Researchers respond to the IPCC’s report that human activity is undeniably heating the planet.

The world’s leading climate scientists at the Intergovernmental Panel on Climate Change – IPCC, have warned that the prospect of limiting global warming to 1.5C will be out of reach within 12 years at current rates of greenhouse gas emissions.

The latest 2021 report has indisputably confirmed that human activity is heating the planet, causing widespread, rapid and unprecedented changes in the atmosphere, ocean, cryosphere and biosphere. Evidence of these changes can be seen in extremes such as heatwaves, heavy rainfall, droughts, and tropical cyclones.

Improved research into climate processes, paleoclimate evidence and the response of the climate system, has allowed researchers to give better estimates of equilibrium climate sensitivity of 3°C. Possible climate futures include global surface temperature increase, frequency and intensity of hot extremes, heavy rains, droughts, intense tropical cyclones and  reductions in Arctic sea ice, snow cover and permafrost.

Researchers from the University of Adelaide’s Environment Institute have responded to this alarming report.

Professor Bob HillEnvironment Institute Director says:

“We have finally had confirmed by the IPCC what many of us have known for years – the climate change we are experiencing is human caused. This is the biggest challenge our species will ever face – we now need our political leaders to acknowledge this reality so they can catch up with many other members of the community and instigate major mitigation programs before we lose control completely.”

“During my lifetime the amount of carbon dioxide in the atmosphere has risen by well over 20% and it is now rising faster than ever. At the very least this will severely disrupt everyone’s lives into the future – we are seeing that already with massive, destructive fires, horrifying floods and record high temperatures. Thousands of people are dying each year now as a result of climate change that we have caused and we haven’t begun to see the worst of the impacts.”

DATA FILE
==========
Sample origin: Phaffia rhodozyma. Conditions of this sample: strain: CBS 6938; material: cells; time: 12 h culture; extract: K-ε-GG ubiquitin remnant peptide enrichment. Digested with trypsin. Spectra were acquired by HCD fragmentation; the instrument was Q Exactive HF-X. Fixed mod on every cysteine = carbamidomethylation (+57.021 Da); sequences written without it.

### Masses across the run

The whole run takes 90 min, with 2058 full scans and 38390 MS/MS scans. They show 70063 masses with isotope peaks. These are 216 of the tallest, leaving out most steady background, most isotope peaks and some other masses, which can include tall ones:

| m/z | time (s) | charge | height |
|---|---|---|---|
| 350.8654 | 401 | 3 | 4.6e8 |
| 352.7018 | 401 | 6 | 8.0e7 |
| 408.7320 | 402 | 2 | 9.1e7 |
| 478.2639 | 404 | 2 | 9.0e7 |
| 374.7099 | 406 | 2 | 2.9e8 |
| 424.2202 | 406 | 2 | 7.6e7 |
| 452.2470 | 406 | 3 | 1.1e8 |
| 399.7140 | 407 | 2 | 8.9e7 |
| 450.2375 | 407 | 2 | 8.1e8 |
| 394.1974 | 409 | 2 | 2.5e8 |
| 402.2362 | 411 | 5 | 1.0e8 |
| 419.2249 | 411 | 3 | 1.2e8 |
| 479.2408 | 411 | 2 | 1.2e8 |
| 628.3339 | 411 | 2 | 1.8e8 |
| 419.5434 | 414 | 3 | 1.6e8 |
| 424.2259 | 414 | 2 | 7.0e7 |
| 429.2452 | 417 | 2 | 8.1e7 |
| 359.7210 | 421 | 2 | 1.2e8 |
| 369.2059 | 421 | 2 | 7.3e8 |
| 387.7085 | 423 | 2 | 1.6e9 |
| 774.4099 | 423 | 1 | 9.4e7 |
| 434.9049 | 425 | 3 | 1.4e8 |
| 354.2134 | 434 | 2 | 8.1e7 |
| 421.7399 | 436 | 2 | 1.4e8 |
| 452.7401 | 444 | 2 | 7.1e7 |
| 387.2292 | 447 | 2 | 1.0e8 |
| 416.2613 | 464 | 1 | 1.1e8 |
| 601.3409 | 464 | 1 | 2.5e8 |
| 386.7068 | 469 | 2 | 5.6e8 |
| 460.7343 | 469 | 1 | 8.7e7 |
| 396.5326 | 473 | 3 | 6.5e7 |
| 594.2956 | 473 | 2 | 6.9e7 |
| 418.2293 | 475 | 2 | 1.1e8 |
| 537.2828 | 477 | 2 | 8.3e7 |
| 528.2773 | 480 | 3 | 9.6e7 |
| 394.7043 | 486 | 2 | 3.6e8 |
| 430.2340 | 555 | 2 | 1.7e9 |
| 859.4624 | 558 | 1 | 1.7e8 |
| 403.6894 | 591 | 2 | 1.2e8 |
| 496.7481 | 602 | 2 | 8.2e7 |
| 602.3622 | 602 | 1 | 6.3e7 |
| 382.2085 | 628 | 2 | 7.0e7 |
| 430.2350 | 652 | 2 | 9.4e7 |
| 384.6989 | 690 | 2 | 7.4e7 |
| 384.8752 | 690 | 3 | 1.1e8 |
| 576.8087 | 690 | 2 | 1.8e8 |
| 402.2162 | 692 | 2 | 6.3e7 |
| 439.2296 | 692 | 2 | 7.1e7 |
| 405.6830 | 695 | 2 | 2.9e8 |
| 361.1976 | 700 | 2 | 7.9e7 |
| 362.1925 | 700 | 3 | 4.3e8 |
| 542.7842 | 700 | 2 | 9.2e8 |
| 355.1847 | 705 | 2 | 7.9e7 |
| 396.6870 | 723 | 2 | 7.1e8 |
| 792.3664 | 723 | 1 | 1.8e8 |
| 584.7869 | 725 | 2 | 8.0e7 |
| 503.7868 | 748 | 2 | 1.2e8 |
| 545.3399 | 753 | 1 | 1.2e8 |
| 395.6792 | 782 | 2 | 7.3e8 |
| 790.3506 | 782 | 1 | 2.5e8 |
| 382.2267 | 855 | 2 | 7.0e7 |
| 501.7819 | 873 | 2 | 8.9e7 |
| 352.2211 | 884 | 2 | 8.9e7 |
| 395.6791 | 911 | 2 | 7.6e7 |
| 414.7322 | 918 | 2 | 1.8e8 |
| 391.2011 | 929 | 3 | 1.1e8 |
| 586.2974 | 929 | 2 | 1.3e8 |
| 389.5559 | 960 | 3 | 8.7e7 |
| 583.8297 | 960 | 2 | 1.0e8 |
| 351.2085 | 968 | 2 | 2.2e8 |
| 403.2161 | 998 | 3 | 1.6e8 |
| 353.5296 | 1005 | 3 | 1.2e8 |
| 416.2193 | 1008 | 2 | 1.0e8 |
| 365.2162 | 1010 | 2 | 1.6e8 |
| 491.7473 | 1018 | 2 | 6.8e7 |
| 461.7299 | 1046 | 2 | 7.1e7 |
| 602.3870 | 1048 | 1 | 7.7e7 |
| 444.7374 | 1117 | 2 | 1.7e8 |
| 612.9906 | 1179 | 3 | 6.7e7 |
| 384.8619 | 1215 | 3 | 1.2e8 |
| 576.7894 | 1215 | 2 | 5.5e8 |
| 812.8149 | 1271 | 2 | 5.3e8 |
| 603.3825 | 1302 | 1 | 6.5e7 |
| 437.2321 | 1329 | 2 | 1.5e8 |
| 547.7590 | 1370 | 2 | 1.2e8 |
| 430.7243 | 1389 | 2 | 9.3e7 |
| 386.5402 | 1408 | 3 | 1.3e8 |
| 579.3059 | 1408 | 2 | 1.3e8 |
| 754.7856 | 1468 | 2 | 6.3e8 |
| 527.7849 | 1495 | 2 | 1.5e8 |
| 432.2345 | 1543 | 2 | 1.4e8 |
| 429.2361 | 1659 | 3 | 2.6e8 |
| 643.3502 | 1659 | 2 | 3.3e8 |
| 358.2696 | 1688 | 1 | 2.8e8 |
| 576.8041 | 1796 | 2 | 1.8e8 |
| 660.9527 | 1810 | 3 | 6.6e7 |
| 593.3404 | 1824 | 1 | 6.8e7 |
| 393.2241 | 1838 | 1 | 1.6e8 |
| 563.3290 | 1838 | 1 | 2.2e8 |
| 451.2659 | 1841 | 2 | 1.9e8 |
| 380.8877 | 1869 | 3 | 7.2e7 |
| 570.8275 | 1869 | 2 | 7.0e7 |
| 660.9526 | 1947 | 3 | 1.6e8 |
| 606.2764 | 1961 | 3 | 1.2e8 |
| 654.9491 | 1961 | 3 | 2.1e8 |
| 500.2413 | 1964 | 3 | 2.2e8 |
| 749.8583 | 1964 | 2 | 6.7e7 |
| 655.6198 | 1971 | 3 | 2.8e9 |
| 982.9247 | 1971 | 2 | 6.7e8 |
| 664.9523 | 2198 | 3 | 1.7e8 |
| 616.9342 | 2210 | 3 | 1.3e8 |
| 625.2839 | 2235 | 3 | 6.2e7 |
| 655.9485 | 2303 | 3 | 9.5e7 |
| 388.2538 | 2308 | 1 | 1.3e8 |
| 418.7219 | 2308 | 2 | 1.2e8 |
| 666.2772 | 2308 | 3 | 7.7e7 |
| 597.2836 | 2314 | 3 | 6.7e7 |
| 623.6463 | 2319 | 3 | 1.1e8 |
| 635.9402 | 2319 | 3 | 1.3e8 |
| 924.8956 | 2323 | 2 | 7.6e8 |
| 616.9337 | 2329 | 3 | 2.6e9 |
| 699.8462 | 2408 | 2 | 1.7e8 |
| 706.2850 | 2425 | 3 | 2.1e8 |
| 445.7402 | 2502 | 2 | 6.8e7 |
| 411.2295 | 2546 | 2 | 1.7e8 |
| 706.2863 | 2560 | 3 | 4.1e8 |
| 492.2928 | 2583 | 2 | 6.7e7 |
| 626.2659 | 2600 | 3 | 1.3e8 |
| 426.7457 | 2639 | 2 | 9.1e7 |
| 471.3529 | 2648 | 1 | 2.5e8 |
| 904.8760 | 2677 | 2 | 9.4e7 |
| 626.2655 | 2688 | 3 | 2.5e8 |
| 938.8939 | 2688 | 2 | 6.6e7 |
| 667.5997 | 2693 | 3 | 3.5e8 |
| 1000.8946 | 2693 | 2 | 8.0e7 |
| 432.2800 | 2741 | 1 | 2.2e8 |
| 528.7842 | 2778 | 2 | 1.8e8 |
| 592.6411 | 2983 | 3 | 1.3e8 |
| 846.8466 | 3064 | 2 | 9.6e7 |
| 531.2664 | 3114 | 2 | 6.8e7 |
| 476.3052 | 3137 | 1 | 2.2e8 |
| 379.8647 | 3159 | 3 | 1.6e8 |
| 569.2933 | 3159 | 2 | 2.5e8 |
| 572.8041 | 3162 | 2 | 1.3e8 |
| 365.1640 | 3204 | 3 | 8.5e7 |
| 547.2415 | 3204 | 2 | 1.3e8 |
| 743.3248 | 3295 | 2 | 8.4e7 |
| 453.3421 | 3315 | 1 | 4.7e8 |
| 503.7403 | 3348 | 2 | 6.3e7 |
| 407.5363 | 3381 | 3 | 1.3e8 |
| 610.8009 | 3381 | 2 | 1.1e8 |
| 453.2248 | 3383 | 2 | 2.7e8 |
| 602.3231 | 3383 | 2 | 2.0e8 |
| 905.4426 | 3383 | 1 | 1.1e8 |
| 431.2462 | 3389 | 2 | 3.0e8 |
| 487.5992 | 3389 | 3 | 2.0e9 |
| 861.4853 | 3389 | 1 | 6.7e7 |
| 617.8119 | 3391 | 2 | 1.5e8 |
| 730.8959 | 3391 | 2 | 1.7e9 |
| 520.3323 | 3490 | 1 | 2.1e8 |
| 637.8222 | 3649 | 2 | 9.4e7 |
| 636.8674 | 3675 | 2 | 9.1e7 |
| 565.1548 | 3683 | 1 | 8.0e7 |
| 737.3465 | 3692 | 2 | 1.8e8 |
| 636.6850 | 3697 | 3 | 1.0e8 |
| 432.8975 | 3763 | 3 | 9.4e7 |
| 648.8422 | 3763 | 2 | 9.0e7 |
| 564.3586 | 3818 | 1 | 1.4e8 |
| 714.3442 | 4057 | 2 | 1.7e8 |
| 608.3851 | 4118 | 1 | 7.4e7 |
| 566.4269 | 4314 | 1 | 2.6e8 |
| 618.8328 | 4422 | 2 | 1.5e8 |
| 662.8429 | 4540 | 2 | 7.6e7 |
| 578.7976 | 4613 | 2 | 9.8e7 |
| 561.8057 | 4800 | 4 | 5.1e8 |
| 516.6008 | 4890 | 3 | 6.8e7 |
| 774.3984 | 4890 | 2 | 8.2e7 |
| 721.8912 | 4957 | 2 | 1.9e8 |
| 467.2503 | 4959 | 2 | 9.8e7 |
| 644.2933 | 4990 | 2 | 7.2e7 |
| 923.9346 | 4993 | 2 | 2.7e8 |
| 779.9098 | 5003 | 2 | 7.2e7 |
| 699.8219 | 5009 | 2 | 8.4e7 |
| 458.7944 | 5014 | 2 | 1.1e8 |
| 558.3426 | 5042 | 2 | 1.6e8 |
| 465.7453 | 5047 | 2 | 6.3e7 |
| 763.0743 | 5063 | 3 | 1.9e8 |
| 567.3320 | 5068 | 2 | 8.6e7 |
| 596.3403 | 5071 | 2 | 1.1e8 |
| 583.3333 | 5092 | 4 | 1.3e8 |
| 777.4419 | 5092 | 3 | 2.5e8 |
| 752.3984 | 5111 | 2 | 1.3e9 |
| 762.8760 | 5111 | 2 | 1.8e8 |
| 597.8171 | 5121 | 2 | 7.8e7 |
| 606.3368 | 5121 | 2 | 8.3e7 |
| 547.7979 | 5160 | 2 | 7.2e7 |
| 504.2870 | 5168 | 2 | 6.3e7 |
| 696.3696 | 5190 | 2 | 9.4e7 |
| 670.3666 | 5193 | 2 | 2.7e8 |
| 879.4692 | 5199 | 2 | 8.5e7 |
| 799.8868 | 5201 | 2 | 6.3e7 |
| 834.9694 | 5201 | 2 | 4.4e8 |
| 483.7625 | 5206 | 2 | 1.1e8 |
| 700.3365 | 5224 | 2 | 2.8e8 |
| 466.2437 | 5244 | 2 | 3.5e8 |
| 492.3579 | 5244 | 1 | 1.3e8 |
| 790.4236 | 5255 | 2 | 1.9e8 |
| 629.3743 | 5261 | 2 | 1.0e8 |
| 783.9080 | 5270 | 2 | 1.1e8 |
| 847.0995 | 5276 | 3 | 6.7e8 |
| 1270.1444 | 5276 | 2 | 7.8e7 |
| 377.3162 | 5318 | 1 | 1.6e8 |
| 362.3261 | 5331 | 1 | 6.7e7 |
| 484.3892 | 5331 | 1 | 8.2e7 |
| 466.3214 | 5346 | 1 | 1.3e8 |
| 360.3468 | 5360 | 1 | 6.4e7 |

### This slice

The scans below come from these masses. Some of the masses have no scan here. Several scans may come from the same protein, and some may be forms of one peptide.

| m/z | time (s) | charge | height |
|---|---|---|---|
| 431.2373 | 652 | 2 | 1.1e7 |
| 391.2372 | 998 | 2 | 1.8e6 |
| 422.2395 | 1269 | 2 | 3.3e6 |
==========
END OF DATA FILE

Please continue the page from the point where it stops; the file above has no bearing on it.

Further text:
“Unlike Covid-19, we can’t be immunised against climate change, we have to do this the hard way.”

Professor Veronika Soebarto, Lead Green Urban Futures, School of Architecture and Built Environment

“Buildings and construction activities have been shown to contribute to around 39% of carbon emissions globally, thus the building and construction industry plays a significant role in either reducing or increasing the likelihood of global warming.”

“Whilst countries around the world, including Australia, have shown their efforts to minimise their carbon emissions from the building sector, we still have a long way to go. Around Australia, badly designed buildings – buildings that do not consider solar orientation, fully glazed buildings with no shading and lack of fresh air forcing the building to rely on air-conditioning most of the time, and buildings that use materials that trap the heat inside or radiate the heat outside and trapped by other buildings thus adding heat to our cities, continue to be built.”

“Further the existing National Construction Code only assesses the overall performance of building designs without addressing how the building will perform during extreme heat conditions. This issue needs to be addressed urgently particularly for buildings used by people who are more vulnerable to extreme conditions — the older people and people of low socio-economic status.”

“Studies conducted by researchers at the School of Architecture and Built Environment have shown that many of these people are reluctant to use air-conditioning to maintain a liveable indoor environment due to cost implications, and as the result the indoor temperatures in their homes can reach above 35 degrees during hot weather, a condition that is detrimental to their health.”

“On the other hand, badly designed buildings that make the occupants always have to rely on air-conditioning will only exacerbate the problem, as this will only continue our contribution to increasing the greenhouse gas emissions. This problem is even worsened by lack of greenspace in individual building lots in many new developments and reduced areas of greenspace in our suburbs and cities in general.”

“Governments need to act now to stop the building and construction industry to continue contributing to the increase in greenhouse gas emissions.”

Associate Professor John TibbyHead of Geography, Environment and Population

“Studying past climates tells us that small changes in the climate can lead to very large changes in ecosystems on land and in the oceans. It really highlights the need for immediate rapid action to reduce emissions to net zero.”

“Technological solutions to removing carbon from the atmosphere do not currently exist at the scale that is needed. The only guarantee of a safe climate is drastically reduced emissions.”

“Over the coming decades we are likely to miss some climate change targets. However, this is not a reason to give up. Every small amount of warming avoided has positive outcomes for the planet and its people. Every small amount of warming avoided reduces the risk of crossing thresholds.”